Sun-Mar composting toilets from Oasis Montana

Oasis Montana Inc.
Authorized Dealer for
Sun-Mar composting toilets

Call us!  406-777-4309
(877-627-4768 toll-free order line)
Fax: 406-777-0830
e-mail: info@oasismontana.com
Home Page: www.oasismontana.com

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Sun-Mar Composting Toilet Tips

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Composting toilet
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Composting toilet Frequently Asked Questions (FAQs)

Brochure
in PDF format

very informative (only 3 mg)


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  • Always insulate the floor underneath--retaining heat inside the unit will help maintain efficiency of the composter. If you install on a concrete floor, place a layer of foam insulation or, better yet, a 3x6 insulated 2 x 4 wood platform underneath to act as a thermal break. Be sure to install the unit on a flat surface or slightly tilted towards the rear (never to the front) – up to a 1/4-inch slope/drop.

     

  • Start the composting toilet bed with the enclosed peat moss mixture and topsoil. A note on topsoil--it needs to be insect egg free. Even if the topsoil is bagged and labeled insect free, we would recommend sealing the dirt in an airtight black plastic garbage bag, moistening the soil well and leaving it out in direct sunlight for a couple days to bake (turning and shaking to mix).

     

  • As you use the composter, add one-quarter to one-half-cup bulking material per bowel movement (enough to cover your feces). Adding material regularly, so that the fecal matter layers in with the bulking material, is key. It allows the compost to “breath,” trapping air inside the pile. Place a small wastebasket full of bulking material atop the unit to ensure it is regularly added.

     

  • The Sun-Mar provided Compost Sure bulking material is a mixture of sphagnum peat moss and hemp stalk. You can make your own by combining pine planer shavings (sold as horse bedding at ranch supply stores) and sphagnum peat moss. The typical ratio is 60/40 peat moss to planar shavings. Many customers use straight pine planer shavings, adding peat moss occasionally when the compost is too dry--peat will allow it to better retain more moisture. Do not use any cedar, redwood, or treated wood shavings that would harm the compost health.

     

  • “Good” compost can take a couple weeks or more to get a proper start--give it time to mature. If the compost is too moist (pudding), not enough bulking material is being added and oxygen cannot penetrate the pile. The compost may then go septic and have an offensive odor. If this happens, add a gallon or more of planer shavings to help it dry out and get air back into the pile. Composting stops if the pile is allowed to dry out completely--you then need to add peat moss and warm water. Compost acceleration should be periodically added to ensure optimal composting. Be certain to avoid getting accelerant product in your eyes, and wash your hands thoroughly afterwards.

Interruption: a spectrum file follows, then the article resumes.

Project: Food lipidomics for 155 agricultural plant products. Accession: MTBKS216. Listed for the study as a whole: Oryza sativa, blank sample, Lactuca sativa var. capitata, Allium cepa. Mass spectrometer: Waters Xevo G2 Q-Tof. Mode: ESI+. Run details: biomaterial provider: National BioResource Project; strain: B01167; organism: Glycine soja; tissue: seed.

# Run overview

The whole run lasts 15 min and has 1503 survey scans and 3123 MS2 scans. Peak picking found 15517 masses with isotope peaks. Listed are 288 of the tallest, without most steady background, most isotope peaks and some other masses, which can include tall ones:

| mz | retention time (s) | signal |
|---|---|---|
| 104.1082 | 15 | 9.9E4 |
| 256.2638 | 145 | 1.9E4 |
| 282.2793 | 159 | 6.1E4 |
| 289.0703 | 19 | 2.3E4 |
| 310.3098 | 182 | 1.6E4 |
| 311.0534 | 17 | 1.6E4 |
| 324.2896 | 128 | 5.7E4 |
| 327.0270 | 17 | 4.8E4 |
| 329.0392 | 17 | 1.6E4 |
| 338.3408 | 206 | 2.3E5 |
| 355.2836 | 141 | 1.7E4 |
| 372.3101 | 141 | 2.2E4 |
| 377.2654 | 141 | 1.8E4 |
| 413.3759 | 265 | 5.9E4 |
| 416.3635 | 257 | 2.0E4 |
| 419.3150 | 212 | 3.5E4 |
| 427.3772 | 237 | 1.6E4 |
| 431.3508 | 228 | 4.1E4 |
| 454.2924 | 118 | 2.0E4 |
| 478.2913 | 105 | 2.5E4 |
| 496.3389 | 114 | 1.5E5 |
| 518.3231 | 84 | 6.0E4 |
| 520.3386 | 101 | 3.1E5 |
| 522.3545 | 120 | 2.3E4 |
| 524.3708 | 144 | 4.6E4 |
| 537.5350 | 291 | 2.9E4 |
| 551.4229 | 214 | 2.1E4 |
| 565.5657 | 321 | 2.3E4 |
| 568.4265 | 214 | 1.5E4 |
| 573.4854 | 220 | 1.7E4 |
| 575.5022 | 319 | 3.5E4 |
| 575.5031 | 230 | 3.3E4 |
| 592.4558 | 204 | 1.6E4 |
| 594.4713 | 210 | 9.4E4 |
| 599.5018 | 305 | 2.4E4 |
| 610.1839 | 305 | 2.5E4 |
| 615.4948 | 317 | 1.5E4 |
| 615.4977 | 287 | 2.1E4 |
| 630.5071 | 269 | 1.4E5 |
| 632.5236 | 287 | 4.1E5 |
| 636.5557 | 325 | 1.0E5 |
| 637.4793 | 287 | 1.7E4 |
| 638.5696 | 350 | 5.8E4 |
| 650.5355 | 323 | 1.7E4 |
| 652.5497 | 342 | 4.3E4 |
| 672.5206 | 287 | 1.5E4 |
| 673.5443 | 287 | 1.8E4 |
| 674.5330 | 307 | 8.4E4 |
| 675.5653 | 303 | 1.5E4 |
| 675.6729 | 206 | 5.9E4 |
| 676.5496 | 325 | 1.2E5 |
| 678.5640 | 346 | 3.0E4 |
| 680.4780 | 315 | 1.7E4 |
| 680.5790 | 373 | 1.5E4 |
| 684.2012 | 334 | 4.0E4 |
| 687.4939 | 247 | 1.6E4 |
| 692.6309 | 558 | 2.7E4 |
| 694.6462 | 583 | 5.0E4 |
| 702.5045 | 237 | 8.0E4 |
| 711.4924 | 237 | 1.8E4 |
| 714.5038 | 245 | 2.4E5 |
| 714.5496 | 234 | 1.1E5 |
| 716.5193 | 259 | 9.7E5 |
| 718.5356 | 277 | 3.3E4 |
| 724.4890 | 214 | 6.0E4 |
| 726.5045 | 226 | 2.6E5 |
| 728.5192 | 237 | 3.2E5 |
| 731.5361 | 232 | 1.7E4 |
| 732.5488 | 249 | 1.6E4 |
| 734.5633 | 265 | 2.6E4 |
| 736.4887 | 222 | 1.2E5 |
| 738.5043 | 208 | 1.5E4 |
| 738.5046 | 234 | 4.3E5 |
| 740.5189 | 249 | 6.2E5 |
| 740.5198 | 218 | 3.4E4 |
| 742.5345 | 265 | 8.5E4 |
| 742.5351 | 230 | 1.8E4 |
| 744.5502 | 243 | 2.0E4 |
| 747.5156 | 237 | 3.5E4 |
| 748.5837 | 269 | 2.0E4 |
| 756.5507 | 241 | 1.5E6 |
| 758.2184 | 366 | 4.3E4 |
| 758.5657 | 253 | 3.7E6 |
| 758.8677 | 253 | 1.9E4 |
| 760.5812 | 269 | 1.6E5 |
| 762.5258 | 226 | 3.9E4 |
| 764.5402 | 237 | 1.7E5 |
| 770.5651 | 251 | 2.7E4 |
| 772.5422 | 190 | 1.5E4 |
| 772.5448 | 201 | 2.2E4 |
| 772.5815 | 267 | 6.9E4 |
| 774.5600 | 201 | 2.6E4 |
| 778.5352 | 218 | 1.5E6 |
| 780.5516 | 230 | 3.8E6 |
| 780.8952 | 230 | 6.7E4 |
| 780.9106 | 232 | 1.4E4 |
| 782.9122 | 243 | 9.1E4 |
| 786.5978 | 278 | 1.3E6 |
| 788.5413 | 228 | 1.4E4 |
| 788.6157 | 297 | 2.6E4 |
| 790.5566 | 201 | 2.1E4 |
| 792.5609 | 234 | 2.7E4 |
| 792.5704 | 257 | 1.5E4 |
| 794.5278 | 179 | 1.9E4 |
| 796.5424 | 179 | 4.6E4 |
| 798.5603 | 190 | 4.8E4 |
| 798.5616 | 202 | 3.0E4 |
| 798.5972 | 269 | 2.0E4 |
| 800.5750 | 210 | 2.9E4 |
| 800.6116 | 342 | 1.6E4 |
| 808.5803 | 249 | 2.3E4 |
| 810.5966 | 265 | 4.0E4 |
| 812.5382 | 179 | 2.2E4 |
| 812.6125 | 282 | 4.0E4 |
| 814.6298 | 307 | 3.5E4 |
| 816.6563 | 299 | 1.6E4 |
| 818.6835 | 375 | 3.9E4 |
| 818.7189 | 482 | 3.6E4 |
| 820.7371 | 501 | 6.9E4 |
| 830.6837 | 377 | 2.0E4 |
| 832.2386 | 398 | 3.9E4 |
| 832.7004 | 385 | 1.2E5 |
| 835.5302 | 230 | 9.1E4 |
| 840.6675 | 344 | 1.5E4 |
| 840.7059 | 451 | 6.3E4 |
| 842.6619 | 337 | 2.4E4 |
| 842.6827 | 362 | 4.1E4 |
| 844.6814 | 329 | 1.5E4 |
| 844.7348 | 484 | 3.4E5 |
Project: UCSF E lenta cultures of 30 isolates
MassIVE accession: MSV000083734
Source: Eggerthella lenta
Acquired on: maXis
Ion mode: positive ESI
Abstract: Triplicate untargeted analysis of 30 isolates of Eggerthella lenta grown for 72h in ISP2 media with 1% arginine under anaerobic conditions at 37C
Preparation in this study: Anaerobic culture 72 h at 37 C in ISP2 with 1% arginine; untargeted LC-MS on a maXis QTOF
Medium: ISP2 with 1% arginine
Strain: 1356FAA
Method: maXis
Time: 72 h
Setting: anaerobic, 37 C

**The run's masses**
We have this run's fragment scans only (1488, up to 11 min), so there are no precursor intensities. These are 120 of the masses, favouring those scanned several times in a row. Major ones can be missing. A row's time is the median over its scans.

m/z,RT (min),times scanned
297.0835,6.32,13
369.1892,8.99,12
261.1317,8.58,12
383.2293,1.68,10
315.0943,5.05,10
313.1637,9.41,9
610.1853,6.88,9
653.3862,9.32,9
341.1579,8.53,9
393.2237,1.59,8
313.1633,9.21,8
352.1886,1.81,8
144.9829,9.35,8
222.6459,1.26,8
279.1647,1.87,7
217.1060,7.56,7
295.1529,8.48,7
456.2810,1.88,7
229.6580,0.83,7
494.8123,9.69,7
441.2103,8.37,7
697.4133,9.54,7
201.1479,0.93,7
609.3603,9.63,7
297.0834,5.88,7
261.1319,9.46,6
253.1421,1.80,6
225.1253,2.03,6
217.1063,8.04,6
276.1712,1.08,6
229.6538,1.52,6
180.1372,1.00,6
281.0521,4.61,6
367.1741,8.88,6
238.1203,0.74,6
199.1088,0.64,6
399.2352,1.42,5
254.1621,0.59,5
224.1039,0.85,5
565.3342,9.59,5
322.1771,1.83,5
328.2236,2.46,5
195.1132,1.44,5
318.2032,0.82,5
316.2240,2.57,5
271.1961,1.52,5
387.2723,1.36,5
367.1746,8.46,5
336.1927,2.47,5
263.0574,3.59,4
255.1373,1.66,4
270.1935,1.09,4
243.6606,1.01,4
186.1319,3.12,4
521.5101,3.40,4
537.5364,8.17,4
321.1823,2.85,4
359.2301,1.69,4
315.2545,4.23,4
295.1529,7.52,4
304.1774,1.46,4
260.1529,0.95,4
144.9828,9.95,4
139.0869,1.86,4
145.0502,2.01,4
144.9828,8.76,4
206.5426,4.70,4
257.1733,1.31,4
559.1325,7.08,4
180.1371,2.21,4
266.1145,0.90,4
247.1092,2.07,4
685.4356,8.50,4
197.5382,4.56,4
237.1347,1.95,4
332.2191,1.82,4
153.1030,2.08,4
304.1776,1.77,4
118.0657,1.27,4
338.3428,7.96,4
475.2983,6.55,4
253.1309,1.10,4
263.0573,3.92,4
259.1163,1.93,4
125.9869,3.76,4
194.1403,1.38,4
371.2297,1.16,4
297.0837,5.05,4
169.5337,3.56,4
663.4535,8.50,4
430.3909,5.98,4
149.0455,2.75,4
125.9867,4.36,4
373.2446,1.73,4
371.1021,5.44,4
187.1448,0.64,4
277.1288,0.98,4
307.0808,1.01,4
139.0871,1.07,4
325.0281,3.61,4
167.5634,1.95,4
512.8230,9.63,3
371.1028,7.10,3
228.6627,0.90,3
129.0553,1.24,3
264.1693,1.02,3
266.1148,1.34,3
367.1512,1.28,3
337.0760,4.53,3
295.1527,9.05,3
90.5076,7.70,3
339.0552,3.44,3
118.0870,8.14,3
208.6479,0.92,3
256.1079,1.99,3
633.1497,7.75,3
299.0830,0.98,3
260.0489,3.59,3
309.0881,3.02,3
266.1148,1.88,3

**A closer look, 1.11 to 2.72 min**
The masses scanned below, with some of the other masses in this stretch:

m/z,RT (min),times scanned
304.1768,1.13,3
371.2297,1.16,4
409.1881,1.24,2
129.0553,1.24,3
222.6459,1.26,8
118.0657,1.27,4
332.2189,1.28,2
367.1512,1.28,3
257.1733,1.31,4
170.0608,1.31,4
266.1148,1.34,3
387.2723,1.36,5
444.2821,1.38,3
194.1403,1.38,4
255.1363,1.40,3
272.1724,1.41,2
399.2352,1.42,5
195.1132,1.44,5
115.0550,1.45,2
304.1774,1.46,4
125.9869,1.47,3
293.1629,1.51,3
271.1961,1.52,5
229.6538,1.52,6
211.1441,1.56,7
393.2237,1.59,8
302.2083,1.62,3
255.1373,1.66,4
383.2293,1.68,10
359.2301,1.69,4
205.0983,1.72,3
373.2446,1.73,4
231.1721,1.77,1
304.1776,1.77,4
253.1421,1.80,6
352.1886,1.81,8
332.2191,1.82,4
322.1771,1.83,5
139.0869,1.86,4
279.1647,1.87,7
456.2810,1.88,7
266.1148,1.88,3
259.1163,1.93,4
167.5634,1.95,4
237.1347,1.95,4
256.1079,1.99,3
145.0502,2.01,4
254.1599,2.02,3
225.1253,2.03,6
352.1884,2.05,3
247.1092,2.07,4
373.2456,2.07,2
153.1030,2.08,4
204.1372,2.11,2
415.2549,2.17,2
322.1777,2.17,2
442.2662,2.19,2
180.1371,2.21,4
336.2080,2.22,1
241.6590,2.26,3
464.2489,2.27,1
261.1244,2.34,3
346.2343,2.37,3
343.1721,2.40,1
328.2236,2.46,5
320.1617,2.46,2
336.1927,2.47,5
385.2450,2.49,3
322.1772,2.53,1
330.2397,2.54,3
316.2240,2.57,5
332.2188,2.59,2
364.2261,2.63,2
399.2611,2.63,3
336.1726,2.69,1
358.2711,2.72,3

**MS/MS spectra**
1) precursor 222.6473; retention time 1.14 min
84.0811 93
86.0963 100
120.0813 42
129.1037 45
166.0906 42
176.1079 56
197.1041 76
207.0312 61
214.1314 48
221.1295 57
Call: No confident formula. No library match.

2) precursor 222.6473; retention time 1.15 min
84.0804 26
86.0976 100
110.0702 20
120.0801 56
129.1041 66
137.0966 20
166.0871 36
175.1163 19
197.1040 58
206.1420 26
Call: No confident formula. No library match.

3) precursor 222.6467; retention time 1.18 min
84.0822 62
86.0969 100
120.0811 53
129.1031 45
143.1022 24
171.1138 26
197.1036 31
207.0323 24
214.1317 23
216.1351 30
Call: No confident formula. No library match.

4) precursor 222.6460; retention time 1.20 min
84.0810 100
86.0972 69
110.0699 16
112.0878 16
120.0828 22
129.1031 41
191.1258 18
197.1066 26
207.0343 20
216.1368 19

• Let the material in the finishing drawer sit for at least a week and become totally dehydrated before removal, and then immediately back-tumble another drawerful. Keep the tumbler as full as possible for maximum moisture retention and to ensure carefree operation. Check with local health codes, but finished compost can be added to an exterior compost pile (best), then later tilled into ornamental plantings--or simply thrown in the landfill or buried a foot underground. Take proper health precautions when handling the finished compost (same rules apply to septic tanks) and avoid direct contact.

     

  • Tumble the compost no more than three times a week. Excess tumbling will actually hinder the composting action by compacting the material and driving the air out. Be sure to leave the compost tumbler bin in the full upright position after tumbling.

     

  • Healthy composting toilet material is not an environment favorable to insect life--becoming hot when tumbled three times a week. But, if you have small flies inside your home now, they will eventually find the composter later. You have to rid the home of insects to ensure the composter starts out insect-free. Then, discourage insects from retuning by spraying the air intake screen, under the seat and around the bowl and cleaning any material stuck to the side of drum and then spraying well. You can try natural pyrethrins or step up to a more powerful aerosol spray and “bomb” the composter for a day or two. Wrap in Saran wrap after spraying for best results.

     

  • Insects do not migrate great distances to set up shop in a composter. Twenty feet from the nearest house plant is a big “cross-country” holiday trip for a little white fly.

1- Keep infected houseplants away from your composter (all houseplants seem to host a small colony in their root balls).
2- Avoid placement in underneath areas and open porches without proper insect screening.
3- Spray the air intake areas with pesticide to discourage visitors.
 

  • We suggest installing surge protectors on any electrical appliances--especially at sites remote from the power station and those running on generator power. Preventing electrical power surges from reaching electronic devices is key in some areas. All 120 volt AC composters have an electric fan for constant venting and a thermostat that controls the evaporation mat in base.

     

  • Always install the emergency overflow hose to a containment vault/tank or a leach pit/drywell as per installation plans. Even if the unit is capable of evaporating all liquid, you should always install an emergency overflow--you never know. Units ship with one side of the overflow hose plugged, the other side open and ready to hook up.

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